Jesus says in John 6:53-54, “Unless you eat the flesh of the Son of Man and drink his blood, you have no life in you. Whoever eats my flesh and drinks my blood has eternal life, and I will raise them up at the last day.” He said what? Eating flesh and drinking blood? That sounds so strange, even to those of who have been around the church for a while and know that Jesus is talking about Holy Communion. To someone who is not familiar with the language of the church, these verses are absurd.
This statement caused a scandal even when Jesus first said it. Verse 60 says that many people responded by saying, “This is a hard teaching; who can accept it?” In verse 66 we are told that many people turned back and no longer followed Jesus.
A few years later, when the early church was being persecuted, one of the charges made against the believers was that they were cannibals. This was because informers who had infiltrated the worship services, heard the leaders speaking about eating and drinking someone’s body and blood. The first thing we have to do when we look at a reading like this is honestly acknowledge how bizarre it sounds.
But then the second thing we will want to do with a text like this, is, read it all the way through to the end, and see if that helps. I think it does. First, there is this difficult conversation and we are told that many people turn away from Jesus. Then, in verse 67 Jesus turned to the twelve disciples and said, “You don’t want to leave too, do you?” Peter, speaking for the group replied, “Lord, to whom shall we go? You have the words of eternal life.”
Peter’s reply gives us the key to reading this strange text, and it can help us with those many other difficult verses in the Bible.
Think about this from Peter’s perspective. In this same chapter six the disciples saw Jesus feed five thousand hungry people with one boy’s lunch, and they saw Jesus walk on water. In other chapters, they saw Jesus heal the sick and the lame, give sight to the blind, restore hearing to the deaf, calm a storm at sea with a verbal command, and even raise the dead. Jesus had earned a great deal of credibility with these men. Now they heard him say something very strange and they probably were just as puzzled as the rest of the crowd. But they were remembering everything else Jesus said and did, so they were not about to leave.
However, notice Peter did not say, “Oh no, Jesus, why should we leave? We get it. Eating flesh and drinking blood?– no problem there for us.” Peter did not say that, and I am sure the twelve disciples were also scratching their heads in bewilderment. Peter did not say, “No problem,” but said, “Where else are we going to go, Jesus? You (and you alone) have the words of eternal life.”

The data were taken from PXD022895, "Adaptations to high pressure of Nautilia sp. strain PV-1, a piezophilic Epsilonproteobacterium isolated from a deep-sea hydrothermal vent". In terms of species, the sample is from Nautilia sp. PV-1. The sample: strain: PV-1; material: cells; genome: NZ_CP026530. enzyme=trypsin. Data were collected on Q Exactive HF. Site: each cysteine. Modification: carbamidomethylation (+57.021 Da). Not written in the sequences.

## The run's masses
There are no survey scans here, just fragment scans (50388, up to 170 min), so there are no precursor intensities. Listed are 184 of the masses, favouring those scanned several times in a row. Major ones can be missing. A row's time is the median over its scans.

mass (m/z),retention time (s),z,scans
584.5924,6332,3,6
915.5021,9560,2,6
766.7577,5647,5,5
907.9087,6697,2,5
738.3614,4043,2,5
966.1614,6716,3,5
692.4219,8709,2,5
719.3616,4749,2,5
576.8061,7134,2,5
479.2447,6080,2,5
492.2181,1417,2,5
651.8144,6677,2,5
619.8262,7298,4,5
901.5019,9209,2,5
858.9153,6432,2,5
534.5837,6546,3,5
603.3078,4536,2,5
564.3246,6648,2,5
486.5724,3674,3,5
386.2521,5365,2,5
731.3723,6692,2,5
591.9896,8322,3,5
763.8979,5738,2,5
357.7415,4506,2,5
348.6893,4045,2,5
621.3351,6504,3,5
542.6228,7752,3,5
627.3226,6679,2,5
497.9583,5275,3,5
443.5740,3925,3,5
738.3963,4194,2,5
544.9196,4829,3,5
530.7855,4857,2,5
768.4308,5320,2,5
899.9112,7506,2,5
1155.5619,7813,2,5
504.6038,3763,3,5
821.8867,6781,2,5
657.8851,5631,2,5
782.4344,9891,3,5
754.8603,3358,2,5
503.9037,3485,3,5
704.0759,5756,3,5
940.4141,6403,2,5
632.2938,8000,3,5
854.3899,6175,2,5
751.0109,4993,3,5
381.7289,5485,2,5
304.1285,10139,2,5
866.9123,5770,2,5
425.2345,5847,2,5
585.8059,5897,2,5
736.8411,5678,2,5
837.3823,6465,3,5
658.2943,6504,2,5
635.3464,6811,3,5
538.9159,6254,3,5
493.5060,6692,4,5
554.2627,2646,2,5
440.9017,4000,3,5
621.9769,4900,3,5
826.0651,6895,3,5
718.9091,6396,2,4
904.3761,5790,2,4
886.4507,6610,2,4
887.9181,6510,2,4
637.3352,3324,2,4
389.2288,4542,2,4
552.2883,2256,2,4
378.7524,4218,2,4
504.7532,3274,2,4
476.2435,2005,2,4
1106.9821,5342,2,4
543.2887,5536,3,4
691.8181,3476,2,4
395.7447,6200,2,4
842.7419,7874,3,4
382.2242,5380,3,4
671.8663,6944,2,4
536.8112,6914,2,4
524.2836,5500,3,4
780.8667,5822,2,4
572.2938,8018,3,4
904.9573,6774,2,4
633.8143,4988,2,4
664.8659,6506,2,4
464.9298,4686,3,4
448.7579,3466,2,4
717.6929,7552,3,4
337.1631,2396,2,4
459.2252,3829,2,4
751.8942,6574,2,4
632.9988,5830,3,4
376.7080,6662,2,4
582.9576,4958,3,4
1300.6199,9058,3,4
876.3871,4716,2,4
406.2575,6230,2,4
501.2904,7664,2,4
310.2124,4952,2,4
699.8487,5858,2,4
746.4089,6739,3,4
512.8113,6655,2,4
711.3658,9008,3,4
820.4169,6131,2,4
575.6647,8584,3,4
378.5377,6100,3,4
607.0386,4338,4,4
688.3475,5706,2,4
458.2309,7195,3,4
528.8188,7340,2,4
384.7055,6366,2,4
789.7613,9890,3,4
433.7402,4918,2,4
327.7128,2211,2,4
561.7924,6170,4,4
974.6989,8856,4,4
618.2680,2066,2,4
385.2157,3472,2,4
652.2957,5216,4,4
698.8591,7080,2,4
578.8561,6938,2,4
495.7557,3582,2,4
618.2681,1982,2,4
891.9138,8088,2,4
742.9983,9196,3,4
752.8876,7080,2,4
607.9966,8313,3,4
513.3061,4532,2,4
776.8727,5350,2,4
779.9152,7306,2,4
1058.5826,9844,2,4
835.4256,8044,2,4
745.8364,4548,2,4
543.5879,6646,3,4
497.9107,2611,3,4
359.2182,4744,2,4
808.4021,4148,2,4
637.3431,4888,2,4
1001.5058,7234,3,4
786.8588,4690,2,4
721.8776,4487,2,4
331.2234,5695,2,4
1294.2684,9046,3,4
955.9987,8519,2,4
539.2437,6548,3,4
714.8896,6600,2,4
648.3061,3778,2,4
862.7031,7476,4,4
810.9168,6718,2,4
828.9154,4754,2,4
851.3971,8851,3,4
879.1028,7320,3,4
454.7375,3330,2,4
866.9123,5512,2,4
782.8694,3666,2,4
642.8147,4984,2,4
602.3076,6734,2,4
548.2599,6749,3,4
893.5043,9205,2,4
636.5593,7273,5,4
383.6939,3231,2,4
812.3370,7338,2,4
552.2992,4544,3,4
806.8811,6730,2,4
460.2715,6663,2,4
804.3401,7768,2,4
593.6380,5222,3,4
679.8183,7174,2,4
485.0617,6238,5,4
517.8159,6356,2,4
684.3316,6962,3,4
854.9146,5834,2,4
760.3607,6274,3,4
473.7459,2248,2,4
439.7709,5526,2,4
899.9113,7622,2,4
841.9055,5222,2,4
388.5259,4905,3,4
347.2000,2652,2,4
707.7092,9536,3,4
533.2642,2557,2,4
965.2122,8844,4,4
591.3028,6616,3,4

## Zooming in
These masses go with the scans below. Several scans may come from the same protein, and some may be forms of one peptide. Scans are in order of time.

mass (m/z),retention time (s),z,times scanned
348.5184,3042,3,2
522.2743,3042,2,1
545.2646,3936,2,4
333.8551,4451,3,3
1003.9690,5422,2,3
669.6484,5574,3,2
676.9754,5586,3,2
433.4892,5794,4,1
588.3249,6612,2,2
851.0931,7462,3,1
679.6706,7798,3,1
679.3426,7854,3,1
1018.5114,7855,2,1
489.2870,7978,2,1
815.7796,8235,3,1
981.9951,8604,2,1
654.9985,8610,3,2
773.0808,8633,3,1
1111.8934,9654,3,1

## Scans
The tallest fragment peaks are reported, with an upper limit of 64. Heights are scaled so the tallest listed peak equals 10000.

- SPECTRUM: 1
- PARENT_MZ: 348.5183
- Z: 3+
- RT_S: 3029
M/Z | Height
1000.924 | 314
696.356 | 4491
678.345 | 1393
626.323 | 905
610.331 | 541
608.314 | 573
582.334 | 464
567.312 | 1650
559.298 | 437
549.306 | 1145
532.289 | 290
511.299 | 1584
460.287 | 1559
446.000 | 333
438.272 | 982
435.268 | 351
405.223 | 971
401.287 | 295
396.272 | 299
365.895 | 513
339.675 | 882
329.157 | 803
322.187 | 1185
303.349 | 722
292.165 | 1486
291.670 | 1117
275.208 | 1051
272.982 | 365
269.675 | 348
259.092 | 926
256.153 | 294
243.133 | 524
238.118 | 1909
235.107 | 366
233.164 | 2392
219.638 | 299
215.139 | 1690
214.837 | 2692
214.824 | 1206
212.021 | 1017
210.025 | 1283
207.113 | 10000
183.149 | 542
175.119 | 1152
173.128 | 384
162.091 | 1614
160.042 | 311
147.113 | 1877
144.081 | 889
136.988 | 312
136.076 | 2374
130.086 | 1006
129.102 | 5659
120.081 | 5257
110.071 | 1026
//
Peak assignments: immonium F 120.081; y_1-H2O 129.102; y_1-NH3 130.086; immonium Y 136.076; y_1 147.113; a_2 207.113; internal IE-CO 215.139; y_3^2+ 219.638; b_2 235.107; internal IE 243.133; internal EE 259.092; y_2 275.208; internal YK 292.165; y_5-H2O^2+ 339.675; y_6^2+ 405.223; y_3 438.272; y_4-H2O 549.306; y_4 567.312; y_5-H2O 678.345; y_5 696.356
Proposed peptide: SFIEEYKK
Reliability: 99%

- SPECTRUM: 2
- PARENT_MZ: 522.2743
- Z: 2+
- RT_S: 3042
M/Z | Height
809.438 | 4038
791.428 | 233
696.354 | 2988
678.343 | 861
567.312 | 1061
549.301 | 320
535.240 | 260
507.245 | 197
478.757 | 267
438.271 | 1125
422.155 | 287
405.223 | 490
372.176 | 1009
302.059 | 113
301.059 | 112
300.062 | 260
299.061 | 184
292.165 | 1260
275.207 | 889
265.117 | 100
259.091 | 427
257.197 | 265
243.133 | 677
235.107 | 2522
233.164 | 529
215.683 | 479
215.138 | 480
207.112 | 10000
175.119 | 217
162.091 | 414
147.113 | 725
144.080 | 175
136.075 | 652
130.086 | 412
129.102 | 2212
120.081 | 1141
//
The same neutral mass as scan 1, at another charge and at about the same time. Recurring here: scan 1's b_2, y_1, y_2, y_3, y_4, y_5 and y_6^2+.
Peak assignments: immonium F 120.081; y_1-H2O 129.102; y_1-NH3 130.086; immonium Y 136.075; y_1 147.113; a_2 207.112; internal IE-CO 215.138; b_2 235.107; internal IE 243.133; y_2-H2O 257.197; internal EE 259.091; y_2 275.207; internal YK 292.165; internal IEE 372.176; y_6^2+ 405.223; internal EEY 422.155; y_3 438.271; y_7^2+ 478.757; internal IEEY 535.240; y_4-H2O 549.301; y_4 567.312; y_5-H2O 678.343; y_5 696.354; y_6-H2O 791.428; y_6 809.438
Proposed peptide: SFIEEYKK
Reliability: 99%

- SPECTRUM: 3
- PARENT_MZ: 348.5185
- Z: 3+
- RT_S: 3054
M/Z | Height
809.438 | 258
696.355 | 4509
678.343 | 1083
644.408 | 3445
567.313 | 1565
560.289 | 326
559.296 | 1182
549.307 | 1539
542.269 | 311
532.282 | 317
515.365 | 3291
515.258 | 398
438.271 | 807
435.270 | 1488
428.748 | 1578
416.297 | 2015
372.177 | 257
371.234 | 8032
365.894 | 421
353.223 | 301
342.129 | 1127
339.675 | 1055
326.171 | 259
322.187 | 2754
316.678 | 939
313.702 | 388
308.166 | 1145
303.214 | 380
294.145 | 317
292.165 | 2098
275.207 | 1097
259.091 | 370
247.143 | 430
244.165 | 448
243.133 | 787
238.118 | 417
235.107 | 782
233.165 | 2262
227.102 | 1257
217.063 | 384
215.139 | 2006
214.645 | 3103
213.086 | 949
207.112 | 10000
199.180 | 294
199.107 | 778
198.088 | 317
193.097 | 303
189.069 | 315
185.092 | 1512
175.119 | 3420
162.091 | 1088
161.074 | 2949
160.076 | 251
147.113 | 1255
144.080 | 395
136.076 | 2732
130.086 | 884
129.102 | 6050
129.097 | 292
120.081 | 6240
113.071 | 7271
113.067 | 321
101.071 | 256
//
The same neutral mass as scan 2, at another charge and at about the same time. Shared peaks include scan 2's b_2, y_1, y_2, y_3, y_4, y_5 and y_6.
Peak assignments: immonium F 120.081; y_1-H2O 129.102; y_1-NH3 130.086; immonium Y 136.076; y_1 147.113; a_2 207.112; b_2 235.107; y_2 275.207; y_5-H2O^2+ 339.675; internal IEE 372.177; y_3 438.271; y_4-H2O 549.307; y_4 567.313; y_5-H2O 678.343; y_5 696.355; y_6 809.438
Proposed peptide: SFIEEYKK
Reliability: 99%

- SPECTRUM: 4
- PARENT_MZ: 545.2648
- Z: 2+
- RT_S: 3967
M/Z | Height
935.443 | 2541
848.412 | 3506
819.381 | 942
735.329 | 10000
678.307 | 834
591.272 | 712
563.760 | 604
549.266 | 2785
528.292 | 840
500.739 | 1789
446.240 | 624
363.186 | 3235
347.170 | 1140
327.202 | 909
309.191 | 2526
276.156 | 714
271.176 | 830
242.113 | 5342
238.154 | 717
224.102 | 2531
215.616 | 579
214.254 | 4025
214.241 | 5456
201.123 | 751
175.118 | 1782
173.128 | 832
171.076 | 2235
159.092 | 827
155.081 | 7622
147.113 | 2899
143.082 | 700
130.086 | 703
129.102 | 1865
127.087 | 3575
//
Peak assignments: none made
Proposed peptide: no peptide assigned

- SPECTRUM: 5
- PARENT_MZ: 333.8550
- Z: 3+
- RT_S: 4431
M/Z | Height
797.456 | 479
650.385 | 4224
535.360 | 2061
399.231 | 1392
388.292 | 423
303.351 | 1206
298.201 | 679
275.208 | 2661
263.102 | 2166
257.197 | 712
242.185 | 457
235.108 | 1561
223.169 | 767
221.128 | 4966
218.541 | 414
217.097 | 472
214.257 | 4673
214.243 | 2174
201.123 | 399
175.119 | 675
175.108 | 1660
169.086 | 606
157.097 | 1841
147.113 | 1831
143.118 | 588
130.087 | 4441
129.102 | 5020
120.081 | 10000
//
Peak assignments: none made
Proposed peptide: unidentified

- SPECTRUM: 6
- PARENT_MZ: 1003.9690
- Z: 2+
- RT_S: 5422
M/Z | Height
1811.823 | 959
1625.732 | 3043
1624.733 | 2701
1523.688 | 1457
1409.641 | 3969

Eternal life. Where else indeed would we go for that? It is not like Peter could say, “You are getting a little weird on us Jesus, so we are going to go find someone else that can raise the dead and promise us eternal life.” There weren’t any other offers on the table. There wasn’t then, and there isn’t now.
Peter’s words have taught me how to respond to these difficult words and others like them in the Bible. I will not attempt to sugar-coat any of this by searching the web for some lame explanation. I must acknowledge that there is much in the Bible that is still strange to me, even after all these years of reading it.
But first I must ask who am I to decide what makes sense and what sounds strange? It is not for me to stand in judgement over God’s Word. For many good reasons I, like the disciples, have come to believe that Jesus Christ is God in the flesh, who visited this earth to die on the cross to save me from my sins, and then rose from the dead to offer me eternal life, and that there has never been anyone else like him. So when I come across something I do not understand, I am not going to walk away from Jesus. But I will acknowledge that I don’t understand it YET, and maybe never will in this life. But I am not going anywhere else, because there is nowhere else to go.
“Lord, to whom shall we go,” said Peter, “You have the words of eternal life.” (continued…)
John 6:66-68 — From this time many of his disciples turned back and no longer followed him. “You do not want to leave too, do you?” Jesus asked the Twelve. Simon Peter answered him, “Lord, to whom shall we go? You have the words of eternal life.
Acts 4:10-12 — Peter said, “Know this, you and all the people of Israel: It is by the name of Jesus Christ of Nazareth, whom you crucified but whom God raised from the dead, that this man stands before you healed. Jesus is ‘the stone you builders rejected, which has become the cornerstone.’ Salvation is found in no one else, for there is no other name under heaven given to mankind by which we must be saved.”
John 14: — Jesus answered, “I am the way and the truth and the life. No one comes to the Father except through me.”
Eternal God, your wisdom is greater than our minds can attain, and your truth shows up our learning. To those who study, give curiosity, imagination, and patience enough to wait and work for insight. Help us to doubt with courage, but to hold all our doubts in the larger faith of Jesus Christ our Lord. Amen.
–Presbyterian Book of Common Worship, 1993